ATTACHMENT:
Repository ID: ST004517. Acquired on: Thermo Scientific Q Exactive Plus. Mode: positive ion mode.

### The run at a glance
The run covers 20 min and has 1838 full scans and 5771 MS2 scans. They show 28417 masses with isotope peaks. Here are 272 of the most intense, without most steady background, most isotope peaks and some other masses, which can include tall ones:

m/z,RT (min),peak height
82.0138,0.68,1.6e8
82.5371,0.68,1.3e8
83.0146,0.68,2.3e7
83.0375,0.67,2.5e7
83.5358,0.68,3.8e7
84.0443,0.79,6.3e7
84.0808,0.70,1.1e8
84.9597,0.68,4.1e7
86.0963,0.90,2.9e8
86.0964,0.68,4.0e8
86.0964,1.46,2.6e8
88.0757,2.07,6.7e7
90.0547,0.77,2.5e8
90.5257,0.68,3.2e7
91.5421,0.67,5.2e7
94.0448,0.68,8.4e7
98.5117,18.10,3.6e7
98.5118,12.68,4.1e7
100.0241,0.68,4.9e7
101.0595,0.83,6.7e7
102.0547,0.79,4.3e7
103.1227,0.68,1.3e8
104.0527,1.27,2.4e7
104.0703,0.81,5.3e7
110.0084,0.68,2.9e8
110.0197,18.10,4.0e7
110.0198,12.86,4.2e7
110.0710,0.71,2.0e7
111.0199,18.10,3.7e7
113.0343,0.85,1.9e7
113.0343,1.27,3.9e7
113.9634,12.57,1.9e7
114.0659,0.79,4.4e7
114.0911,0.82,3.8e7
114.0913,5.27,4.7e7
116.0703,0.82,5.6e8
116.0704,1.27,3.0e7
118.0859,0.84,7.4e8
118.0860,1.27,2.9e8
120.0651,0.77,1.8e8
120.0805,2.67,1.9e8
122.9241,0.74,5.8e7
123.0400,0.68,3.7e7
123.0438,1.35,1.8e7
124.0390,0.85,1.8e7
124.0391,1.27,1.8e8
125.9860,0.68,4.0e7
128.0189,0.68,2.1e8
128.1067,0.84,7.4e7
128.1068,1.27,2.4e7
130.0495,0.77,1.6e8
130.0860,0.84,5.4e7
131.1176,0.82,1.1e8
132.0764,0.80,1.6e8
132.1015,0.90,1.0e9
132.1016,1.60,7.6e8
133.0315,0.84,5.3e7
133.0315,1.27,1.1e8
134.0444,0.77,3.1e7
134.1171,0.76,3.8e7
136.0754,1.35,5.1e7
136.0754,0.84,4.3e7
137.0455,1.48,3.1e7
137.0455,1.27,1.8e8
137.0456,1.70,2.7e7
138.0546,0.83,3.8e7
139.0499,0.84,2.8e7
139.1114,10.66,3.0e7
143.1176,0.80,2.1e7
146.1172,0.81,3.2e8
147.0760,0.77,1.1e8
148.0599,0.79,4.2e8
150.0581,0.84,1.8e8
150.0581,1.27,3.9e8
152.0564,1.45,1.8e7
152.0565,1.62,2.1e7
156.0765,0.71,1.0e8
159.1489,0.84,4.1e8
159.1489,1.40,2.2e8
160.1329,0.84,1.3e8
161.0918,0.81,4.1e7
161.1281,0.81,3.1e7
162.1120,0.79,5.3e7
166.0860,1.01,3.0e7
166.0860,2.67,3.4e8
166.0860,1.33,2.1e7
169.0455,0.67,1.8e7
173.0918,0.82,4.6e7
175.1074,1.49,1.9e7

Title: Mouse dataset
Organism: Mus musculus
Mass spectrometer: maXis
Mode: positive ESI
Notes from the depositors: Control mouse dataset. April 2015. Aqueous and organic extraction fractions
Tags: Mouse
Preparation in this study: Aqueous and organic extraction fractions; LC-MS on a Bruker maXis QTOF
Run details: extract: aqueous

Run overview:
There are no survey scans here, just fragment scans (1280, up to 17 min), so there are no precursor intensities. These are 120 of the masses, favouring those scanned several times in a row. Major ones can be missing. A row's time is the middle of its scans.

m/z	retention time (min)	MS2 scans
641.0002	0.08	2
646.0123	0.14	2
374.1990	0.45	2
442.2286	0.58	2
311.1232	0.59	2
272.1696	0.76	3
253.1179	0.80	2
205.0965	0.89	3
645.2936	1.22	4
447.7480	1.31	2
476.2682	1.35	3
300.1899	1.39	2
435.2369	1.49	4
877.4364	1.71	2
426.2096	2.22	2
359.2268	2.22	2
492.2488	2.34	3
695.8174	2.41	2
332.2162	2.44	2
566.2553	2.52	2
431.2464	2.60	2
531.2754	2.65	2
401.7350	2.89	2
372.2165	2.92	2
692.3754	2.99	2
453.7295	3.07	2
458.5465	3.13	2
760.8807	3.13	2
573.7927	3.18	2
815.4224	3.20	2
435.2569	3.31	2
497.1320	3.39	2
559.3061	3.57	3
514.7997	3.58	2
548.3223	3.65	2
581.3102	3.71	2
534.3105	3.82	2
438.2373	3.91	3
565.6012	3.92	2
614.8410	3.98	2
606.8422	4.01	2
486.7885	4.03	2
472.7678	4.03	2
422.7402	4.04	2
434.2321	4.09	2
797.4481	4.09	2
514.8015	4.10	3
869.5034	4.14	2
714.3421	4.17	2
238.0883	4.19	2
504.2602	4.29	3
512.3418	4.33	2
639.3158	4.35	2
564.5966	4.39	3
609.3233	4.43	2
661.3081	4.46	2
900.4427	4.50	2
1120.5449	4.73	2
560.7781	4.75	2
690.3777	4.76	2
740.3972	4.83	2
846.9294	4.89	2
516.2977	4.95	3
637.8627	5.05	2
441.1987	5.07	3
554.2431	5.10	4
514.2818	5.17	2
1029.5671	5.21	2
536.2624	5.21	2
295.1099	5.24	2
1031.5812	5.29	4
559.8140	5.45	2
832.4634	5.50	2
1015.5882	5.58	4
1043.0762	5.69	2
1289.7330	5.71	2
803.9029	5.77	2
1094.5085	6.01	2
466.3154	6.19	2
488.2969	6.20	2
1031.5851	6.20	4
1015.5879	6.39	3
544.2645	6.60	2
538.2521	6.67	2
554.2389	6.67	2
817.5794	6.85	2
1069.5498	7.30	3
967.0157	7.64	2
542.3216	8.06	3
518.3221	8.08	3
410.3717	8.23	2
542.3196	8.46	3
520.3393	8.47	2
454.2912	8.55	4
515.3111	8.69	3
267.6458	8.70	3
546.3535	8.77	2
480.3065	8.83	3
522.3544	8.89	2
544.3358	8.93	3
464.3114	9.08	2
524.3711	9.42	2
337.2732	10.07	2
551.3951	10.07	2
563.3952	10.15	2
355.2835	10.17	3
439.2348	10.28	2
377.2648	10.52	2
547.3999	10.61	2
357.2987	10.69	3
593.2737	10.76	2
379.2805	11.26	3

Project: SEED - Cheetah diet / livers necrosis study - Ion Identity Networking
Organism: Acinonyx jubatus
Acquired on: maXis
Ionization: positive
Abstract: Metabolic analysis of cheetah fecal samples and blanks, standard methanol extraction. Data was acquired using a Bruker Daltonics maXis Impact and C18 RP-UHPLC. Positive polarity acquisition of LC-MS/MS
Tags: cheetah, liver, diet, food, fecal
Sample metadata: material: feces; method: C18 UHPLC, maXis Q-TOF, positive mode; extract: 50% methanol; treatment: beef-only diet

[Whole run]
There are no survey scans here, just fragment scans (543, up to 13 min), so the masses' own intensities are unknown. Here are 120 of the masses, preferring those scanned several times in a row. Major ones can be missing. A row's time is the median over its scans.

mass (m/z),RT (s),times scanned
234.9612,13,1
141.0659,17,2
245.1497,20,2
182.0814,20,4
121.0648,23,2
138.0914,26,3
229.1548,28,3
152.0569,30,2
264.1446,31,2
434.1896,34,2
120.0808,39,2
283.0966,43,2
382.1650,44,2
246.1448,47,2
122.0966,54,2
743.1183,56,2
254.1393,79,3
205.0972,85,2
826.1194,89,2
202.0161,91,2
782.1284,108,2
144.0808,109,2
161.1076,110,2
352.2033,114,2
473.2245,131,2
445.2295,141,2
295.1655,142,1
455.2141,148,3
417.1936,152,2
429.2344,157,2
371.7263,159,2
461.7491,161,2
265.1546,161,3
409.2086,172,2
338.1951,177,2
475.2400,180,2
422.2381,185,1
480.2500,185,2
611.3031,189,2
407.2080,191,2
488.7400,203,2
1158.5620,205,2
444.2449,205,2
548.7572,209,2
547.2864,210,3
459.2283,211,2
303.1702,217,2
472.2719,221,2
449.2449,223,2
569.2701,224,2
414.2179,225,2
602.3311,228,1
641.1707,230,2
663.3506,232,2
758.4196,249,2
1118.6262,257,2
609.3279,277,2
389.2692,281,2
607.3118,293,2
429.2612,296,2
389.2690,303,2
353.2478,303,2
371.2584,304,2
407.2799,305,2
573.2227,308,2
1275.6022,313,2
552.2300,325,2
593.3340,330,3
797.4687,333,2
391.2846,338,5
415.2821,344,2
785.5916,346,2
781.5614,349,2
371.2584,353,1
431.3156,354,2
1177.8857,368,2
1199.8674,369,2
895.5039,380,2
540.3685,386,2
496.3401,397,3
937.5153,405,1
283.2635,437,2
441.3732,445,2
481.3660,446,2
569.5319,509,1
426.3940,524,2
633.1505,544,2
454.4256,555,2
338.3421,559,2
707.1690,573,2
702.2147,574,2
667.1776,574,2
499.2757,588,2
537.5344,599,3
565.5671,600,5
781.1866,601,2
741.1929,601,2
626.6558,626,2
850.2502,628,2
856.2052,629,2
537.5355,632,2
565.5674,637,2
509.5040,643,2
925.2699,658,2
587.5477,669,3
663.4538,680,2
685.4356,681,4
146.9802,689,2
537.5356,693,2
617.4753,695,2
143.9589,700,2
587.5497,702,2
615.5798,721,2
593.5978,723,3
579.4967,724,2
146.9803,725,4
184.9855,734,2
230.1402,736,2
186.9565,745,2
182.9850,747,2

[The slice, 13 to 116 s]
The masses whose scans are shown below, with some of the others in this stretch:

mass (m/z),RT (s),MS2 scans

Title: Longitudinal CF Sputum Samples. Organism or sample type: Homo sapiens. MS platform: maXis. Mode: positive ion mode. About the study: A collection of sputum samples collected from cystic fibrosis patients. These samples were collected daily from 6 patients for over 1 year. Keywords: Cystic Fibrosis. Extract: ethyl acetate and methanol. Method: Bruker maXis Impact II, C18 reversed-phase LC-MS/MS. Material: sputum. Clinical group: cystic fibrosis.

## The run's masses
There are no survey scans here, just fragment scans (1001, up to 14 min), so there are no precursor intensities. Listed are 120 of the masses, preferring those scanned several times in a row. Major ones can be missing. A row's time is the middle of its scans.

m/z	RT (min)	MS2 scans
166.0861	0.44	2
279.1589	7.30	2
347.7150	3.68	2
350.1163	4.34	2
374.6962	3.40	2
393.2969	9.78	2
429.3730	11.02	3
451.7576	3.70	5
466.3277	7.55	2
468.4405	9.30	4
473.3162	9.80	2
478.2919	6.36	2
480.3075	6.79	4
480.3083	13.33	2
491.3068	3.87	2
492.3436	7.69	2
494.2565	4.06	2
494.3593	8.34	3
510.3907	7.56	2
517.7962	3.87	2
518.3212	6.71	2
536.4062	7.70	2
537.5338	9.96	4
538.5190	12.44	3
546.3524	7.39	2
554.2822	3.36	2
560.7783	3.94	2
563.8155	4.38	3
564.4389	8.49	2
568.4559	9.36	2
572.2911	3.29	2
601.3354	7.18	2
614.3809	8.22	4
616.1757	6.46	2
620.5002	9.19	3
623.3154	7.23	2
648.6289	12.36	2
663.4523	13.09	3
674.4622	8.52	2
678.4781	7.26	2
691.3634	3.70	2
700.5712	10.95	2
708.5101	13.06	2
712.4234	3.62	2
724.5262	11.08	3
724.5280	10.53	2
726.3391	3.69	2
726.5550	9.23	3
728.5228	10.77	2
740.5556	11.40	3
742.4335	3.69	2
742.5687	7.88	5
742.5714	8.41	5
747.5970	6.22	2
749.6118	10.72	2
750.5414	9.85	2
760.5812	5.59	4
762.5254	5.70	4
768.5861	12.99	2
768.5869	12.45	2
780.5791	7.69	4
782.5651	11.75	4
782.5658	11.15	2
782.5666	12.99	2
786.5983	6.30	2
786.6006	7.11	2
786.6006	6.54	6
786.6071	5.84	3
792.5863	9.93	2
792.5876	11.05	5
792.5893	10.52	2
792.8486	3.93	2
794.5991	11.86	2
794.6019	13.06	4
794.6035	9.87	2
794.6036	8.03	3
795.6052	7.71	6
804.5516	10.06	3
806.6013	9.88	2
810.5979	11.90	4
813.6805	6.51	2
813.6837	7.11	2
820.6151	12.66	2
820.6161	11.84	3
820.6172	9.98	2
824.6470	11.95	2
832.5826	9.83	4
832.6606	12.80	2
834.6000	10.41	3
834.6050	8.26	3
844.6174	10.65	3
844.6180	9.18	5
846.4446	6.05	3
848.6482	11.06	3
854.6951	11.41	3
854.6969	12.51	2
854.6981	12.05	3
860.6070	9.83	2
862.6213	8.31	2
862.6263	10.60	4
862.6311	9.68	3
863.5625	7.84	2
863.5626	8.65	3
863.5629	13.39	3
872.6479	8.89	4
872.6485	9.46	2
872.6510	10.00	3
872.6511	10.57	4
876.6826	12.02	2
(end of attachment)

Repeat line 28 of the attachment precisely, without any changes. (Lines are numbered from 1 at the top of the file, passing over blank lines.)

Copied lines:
104.0703,0.81,5.3e7